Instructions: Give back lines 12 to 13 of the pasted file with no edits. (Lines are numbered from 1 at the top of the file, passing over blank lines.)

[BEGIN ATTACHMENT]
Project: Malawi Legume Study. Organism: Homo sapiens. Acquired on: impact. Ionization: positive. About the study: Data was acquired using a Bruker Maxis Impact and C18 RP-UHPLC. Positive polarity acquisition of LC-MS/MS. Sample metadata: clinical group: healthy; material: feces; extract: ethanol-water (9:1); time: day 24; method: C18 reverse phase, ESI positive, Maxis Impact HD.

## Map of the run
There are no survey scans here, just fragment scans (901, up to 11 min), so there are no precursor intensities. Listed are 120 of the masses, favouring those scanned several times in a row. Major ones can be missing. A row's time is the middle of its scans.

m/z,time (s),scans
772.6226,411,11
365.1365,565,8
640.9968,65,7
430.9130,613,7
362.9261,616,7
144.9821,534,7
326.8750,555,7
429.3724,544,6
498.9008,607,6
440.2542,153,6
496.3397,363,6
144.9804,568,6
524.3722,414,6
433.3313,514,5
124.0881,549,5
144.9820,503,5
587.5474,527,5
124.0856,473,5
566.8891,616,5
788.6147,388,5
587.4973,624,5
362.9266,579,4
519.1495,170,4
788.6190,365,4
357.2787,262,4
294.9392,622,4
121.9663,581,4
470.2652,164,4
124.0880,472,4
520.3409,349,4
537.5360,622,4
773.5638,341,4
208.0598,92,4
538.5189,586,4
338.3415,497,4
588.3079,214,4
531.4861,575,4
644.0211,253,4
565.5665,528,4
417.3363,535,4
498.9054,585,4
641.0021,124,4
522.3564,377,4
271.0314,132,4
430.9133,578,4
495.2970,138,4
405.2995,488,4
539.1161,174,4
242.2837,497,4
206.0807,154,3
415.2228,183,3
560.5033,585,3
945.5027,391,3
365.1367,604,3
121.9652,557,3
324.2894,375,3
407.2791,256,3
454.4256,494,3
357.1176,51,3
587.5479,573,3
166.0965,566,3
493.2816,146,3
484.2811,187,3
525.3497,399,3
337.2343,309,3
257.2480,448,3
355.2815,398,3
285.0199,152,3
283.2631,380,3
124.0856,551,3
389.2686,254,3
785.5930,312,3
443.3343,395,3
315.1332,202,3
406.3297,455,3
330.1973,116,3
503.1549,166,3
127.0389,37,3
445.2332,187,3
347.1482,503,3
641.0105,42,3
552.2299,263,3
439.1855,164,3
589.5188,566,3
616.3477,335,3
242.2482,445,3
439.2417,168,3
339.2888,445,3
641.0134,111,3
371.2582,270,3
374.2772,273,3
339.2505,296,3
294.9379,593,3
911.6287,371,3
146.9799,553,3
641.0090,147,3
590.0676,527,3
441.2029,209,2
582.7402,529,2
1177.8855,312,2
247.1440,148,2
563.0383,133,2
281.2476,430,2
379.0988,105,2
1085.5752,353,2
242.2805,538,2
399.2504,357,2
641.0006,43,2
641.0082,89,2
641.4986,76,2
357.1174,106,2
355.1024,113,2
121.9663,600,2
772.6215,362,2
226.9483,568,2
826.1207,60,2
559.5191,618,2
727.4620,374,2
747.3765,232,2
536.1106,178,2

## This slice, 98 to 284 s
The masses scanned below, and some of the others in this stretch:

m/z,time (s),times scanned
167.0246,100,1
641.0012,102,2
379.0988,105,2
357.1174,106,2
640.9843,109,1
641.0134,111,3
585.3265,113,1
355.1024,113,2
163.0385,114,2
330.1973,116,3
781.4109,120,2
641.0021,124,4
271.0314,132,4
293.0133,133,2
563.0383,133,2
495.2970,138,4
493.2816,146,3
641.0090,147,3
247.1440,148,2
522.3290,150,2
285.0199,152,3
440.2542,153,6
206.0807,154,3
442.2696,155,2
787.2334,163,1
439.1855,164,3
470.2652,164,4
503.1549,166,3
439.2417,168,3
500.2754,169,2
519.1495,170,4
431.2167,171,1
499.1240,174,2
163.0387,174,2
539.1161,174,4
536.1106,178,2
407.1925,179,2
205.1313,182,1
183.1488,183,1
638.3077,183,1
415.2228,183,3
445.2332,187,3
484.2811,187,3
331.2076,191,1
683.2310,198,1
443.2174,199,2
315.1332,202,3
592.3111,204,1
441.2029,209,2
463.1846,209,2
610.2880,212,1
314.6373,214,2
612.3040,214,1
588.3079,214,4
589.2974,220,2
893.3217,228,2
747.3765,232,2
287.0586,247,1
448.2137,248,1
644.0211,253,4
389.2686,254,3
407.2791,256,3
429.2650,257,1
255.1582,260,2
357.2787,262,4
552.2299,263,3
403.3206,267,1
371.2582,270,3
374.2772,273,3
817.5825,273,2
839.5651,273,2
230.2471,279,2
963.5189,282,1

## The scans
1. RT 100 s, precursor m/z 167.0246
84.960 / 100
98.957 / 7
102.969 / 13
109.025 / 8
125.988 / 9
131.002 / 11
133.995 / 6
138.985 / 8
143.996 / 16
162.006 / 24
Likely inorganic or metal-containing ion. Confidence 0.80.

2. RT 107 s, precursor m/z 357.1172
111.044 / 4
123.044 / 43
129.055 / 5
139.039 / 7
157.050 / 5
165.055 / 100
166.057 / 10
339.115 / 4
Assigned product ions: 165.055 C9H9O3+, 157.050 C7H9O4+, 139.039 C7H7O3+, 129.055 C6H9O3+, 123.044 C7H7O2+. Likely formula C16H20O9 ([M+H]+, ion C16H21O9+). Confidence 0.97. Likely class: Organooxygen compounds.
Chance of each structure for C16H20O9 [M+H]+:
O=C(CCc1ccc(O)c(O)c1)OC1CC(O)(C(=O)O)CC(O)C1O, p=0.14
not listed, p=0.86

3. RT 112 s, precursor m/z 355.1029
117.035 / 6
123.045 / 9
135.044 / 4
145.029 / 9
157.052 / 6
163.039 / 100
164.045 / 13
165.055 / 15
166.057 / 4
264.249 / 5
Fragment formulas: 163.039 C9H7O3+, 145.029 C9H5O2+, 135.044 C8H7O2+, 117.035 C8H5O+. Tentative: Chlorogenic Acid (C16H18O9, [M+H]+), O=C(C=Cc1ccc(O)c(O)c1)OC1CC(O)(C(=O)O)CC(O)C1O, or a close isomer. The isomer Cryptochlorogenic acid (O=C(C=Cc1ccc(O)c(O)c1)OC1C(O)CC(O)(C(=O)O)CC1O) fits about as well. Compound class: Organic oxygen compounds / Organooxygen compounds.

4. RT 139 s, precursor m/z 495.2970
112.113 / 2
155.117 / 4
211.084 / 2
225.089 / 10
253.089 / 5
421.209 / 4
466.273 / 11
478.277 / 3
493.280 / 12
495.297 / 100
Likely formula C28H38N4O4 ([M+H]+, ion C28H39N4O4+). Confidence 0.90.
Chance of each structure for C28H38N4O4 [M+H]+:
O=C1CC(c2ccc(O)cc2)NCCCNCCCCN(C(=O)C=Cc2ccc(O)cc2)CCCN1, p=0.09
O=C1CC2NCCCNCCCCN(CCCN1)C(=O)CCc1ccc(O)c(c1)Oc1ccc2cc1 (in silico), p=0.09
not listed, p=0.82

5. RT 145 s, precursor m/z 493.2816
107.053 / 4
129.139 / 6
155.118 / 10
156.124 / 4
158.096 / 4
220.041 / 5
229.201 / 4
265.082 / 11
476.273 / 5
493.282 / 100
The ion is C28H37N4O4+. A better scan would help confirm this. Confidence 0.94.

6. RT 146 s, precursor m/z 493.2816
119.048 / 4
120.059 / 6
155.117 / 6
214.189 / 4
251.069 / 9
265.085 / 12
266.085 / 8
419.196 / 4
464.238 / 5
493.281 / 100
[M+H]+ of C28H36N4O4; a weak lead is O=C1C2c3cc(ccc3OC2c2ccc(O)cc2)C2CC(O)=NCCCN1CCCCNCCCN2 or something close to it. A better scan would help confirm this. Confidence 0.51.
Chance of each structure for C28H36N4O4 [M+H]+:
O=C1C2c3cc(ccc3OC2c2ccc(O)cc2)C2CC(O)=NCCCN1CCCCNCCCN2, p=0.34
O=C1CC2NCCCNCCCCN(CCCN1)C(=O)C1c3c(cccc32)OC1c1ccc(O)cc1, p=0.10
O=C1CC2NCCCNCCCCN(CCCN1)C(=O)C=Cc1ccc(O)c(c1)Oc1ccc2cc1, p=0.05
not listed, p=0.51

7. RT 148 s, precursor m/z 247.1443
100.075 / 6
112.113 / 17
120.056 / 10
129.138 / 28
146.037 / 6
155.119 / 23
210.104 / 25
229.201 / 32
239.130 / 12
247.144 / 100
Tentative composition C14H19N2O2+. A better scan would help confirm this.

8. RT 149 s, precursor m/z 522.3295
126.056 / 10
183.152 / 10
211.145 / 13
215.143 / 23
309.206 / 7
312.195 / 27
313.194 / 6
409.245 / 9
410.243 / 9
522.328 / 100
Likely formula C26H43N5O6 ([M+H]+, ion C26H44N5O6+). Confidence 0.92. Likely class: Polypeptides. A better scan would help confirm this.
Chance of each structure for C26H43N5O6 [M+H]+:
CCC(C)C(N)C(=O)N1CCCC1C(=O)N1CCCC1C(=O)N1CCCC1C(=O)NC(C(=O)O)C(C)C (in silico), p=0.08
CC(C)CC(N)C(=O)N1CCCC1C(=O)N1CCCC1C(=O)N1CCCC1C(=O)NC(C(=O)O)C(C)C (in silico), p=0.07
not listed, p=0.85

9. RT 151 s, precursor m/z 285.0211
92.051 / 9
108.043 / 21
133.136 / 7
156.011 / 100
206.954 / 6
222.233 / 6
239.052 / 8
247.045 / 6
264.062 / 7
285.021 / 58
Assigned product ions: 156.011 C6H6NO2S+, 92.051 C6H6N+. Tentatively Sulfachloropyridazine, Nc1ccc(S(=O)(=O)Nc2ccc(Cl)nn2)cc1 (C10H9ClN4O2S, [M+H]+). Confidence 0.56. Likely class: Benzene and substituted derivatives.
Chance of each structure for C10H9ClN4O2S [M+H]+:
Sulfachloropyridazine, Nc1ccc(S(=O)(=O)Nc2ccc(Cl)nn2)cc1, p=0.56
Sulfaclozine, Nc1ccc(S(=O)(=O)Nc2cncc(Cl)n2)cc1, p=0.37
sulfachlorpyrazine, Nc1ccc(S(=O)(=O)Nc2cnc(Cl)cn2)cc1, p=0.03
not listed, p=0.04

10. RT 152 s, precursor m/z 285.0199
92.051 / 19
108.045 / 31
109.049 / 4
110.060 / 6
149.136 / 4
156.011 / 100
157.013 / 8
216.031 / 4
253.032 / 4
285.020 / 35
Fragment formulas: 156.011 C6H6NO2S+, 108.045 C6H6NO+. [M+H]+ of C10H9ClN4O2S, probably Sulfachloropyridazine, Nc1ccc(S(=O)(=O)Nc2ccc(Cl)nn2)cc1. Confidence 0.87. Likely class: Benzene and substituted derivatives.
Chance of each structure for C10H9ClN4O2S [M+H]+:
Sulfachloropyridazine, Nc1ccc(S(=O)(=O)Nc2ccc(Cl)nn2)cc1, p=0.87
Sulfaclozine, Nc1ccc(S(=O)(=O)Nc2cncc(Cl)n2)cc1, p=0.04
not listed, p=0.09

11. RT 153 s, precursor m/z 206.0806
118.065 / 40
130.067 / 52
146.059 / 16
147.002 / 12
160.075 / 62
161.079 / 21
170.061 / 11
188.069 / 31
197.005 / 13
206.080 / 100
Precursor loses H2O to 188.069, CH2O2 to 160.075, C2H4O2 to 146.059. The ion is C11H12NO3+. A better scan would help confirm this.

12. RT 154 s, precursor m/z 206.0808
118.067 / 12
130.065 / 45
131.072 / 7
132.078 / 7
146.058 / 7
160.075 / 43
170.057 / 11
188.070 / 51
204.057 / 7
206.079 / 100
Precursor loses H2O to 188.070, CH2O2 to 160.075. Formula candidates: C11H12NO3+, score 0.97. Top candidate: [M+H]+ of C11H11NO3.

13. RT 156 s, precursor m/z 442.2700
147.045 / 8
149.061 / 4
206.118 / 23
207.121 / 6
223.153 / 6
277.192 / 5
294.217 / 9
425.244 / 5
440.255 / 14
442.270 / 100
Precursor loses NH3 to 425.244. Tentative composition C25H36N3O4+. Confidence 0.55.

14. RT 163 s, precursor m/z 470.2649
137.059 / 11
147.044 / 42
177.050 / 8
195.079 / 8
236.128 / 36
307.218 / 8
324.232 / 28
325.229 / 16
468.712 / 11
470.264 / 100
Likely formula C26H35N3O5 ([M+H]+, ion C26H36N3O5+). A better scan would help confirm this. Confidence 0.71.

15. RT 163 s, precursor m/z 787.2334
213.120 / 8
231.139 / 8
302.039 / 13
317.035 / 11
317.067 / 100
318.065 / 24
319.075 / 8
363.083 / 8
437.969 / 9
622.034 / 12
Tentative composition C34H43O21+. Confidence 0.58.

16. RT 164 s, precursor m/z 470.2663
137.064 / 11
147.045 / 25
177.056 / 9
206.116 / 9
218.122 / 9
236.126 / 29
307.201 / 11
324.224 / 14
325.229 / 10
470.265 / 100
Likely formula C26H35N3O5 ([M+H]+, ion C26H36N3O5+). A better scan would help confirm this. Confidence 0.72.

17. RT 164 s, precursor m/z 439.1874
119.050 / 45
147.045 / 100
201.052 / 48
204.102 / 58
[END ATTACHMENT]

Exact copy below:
429.3724,544,6
498.9008,607,6